An Introduction to Victorian Tatting from Weldon’s

Weldon’s Practical Needlework is known mostly for their whimsical yet practical knitting and crochet patterns. But did you know that they house a wealth of information on Victorian tatting, too? Tatters rejoice! In Volume 4, Weldon’s offers up an introduction and patterns that are sure to delight—Weldon’s style!

The following introduction to tatting is reproduced here exactly as it appeared in Weldon’s Practical Needlework, Volume 4 published in England in 1889. No alterations or corrections were made.

Victorian tatting

Illustration of tatting tools from Weldon’s Practical Needlework, Volume 4.

TATTING.

Tatting in its modern form is the revival of a work practised by our grandmothers in the olden times; it has, however, been considerably improved and extended, and now fully deserves to occupy a place among the fashionable needlework of the day.

The old tatting, designated “Frivolité,” was worked simply with one thread, and the ovals were only connected by the little piece of cotton that was missed after one oval was made and before another oval was begun; the ovals themselves were afterwards sewn together with a needle and cotton in such form as to produce the required pattern, and this necessitated a number of tedious joinings which did not add to the beauty or to the durability of the work.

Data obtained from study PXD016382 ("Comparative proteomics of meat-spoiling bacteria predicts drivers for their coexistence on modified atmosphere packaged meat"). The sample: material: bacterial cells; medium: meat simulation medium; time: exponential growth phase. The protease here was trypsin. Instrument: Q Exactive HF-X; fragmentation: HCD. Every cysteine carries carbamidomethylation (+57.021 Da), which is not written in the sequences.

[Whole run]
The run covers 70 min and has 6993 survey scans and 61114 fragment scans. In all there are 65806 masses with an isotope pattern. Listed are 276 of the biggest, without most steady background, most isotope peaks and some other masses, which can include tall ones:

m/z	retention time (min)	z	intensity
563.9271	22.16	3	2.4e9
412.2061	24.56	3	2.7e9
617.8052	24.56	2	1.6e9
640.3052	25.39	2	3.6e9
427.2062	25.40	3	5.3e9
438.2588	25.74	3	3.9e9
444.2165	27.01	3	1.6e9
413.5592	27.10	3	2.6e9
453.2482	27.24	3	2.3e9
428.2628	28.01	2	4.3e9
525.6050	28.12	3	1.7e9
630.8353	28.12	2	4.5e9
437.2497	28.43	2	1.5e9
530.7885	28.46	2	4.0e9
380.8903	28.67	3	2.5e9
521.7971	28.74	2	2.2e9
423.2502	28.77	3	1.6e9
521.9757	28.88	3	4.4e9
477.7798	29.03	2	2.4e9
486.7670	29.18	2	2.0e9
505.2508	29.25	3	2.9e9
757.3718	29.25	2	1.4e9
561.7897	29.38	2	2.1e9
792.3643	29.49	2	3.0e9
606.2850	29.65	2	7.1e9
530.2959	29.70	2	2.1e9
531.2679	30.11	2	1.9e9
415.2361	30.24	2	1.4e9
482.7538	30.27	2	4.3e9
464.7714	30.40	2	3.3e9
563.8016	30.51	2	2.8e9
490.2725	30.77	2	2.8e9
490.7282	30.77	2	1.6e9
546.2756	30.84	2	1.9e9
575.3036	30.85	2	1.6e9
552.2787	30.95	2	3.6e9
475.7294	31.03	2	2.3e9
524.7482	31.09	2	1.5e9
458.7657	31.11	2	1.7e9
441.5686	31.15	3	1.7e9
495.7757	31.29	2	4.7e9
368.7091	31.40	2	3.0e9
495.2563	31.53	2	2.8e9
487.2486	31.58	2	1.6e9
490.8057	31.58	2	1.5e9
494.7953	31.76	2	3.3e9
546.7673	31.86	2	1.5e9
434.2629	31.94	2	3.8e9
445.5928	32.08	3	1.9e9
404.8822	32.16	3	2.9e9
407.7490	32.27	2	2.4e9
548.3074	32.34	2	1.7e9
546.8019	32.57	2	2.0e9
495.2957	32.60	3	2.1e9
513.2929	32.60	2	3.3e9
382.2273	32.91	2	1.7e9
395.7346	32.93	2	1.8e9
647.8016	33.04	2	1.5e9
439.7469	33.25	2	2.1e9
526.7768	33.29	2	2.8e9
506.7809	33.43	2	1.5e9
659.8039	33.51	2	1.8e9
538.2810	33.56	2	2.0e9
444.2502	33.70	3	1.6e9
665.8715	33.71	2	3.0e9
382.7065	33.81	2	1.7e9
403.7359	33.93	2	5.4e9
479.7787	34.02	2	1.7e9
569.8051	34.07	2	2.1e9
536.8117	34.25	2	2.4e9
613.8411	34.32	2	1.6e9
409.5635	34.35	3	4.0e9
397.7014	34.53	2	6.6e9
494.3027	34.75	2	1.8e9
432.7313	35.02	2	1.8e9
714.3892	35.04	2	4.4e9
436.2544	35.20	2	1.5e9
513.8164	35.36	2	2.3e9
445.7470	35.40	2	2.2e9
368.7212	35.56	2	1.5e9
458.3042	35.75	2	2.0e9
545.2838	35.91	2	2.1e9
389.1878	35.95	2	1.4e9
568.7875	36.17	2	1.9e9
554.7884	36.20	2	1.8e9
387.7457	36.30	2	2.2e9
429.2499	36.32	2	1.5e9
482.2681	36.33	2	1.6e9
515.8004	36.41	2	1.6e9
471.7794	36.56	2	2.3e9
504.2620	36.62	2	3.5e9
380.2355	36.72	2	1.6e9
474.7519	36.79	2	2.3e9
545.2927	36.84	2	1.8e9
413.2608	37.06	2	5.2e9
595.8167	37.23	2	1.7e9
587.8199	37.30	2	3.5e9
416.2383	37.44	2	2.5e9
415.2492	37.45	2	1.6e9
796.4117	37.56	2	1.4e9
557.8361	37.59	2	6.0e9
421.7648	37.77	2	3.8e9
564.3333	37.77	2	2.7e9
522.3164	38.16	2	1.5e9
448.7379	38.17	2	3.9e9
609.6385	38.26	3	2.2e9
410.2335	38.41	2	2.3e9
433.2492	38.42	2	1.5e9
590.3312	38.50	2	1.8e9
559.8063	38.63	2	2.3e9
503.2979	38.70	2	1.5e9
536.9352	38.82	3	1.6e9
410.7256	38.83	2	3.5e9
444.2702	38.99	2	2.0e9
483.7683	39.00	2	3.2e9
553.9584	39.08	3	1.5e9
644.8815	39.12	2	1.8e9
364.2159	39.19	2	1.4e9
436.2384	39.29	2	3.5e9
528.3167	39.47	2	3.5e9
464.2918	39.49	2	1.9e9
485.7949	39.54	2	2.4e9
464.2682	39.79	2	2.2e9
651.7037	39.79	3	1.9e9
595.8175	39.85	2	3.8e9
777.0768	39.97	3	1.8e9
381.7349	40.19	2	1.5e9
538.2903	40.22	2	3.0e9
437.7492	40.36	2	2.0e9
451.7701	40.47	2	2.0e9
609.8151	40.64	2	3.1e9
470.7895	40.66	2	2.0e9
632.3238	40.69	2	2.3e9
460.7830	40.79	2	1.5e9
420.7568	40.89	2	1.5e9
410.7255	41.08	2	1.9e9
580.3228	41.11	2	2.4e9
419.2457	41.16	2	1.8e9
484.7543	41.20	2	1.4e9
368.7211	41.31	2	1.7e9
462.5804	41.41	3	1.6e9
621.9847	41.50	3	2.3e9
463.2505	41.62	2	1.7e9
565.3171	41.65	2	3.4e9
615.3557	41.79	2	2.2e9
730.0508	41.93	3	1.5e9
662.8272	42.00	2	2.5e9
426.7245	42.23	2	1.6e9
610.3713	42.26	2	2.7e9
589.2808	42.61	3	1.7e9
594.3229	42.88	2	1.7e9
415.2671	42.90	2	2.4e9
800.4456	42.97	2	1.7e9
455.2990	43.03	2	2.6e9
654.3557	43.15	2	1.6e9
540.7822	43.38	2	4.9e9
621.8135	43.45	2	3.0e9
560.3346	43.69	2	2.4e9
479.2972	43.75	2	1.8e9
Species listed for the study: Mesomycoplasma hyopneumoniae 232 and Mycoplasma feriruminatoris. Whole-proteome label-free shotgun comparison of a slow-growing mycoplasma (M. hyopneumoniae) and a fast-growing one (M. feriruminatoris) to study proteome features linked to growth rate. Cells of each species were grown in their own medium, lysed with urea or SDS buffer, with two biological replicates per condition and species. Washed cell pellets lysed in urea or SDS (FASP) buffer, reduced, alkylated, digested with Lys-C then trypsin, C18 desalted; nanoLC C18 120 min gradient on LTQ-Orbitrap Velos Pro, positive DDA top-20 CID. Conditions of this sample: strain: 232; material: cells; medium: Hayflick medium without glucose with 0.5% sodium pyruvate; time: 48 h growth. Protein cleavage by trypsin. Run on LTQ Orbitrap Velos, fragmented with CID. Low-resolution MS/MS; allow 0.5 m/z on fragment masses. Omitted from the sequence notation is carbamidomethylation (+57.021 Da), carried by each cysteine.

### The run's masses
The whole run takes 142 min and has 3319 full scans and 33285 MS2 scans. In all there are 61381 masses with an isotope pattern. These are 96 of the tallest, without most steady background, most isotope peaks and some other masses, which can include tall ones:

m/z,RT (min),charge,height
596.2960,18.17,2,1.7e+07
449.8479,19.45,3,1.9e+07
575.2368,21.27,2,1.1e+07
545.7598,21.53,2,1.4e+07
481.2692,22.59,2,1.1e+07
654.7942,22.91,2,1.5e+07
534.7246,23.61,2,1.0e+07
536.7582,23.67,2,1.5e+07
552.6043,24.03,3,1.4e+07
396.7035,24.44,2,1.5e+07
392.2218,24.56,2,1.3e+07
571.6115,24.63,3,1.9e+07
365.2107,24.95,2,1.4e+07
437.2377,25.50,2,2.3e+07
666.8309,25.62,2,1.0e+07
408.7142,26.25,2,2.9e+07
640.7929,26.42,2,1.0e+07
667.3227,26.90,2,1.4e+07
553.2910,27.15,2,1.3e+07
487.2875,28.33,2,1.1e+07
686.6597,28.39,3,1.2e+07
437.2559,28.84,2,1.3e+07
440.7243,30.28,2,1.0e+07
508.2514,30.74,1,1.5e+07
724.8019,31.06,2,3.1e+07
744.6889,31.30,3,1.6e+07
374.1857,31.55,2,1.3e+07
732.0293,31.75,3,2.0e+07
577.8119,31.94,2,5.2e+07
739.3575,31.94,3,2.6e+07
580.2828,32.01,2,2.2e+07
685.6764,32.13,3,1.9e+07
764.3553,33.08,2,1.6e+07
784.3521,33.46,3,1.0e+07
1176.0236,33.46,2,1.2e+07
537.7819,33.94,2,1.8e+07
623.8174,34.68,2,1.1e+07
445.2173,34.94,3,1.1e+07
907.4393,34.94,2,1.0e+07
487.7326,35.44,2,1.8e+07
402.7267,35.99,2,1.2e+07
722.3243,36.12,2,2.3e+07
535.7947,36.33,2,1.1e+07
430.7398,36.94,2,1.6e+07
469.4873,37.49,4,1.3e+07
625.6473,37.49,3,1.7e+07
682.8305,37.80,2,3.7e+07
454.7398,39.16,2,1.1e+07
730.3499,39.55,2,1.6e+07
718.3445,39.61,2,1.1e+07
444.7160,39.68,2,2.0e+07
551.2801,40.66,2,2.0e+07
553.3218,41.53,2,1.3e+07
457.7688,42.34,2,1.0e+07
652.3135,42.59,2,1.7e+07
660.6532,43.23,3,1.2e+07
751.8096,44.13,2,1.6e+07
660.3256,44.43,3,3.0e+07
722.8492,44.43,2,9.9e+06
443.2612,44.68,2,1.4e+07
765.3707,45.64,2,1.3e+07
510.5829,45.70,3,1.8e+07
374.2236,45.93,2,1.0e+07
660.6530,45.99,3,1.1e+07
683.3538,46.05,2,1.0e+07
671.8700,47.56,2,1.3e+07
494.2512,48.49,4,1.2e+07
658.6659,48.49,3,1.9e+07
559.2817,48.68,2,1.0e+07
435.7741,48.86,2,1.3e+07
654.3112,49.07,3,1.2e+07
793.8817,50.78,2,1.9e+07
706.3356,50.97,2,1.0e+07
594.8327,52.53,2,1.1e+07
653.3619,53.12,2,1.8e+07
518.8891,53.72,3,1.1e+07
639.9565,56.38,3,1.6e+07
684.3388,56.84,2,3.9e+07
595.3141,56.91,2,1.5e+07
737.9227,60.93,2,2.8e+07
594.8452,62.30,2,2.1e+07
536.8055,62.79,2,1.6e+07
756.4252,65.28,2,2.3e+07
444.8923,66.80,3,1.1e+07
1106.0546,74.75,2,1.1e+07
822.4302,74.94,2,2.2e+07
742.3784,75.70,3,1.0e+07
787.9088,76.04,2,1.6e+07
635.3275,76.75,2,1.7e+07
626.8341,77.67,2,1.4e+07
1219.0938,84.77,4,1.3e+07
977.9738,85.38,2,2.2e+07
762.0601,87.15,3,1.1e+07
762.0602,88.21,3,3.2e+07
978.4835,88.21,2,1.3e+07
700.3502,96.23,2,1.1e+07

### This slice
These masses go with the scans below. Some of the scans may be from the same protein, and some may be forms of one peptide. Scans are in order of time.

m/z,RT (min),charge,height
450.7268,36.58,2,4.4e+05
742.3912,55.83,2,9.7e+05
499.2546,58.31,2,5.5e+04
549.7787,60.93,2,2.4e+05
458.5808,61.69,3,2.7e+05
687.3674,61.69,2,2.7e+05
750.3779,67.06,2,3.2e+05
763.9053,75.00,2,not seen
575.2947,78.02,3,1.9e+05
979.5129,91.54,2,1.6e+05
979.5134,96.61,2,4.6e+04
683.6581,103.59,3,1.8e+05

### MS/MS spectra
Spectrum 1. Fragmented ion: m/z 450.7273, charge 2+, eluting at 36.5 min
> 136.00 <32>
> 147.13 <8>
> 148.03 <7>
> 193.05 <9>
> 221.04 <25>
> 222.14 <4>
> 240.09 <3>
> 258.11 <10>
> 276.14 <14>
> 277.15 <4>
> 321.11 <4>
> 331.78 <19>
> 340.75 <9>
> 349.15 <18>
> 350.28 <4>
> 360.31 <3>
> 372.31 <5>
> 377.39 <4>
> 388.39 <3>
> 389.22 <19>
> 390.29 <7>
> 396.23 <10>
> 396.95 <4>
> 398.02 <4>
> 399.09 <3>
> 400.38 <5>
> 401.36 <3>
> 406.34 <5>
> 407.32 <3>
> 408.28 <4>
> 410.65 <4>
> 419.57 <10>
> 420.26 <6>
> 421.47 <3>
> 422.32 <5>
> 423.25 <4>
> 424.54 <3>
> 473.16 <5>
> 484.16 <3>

Now, a second thread is introduced into all the best patterns, and by its assistance very elaborate designs can be effected, and bars and scallops can be formed, giving the work an appearance almost equal to the best Point Lace; the second thread also strengthens the work considerably, and enables the joinings to be made by loops and picots without breaking off the cotton from the shuttle.

The word “Tatting” is derived from the French tâter, to touch; the work is composed entirely of single stitches, double stitches, and picots, and the feel or touch of the stitches passing through the fingers is sufficient to enable an experienced tatter to know if it be rightly done; the work need not occupy much thought, or much counting, and can be taken up or laid down at any moment, for the stitches when once made are perfectly safe, and cannot by any possibility become loose or unravelled, indeed, they are with difficulty undone when once formed and drawn up.

Stay tuned for more Victorian tatting from Weldon’s in future posts! Until then, find out more about tatting in our video download Shuttle Tatting with master tatter Georgia Seitz. Then try your hand at tatting this free tatting project from Weldon’s in our blog post “Make a Tatted Square Medallion from Weldon’s.”

Featured Image: Weldon’s Practical Needlework, Volume 4 offers up a wealth of information on Victorian tatting.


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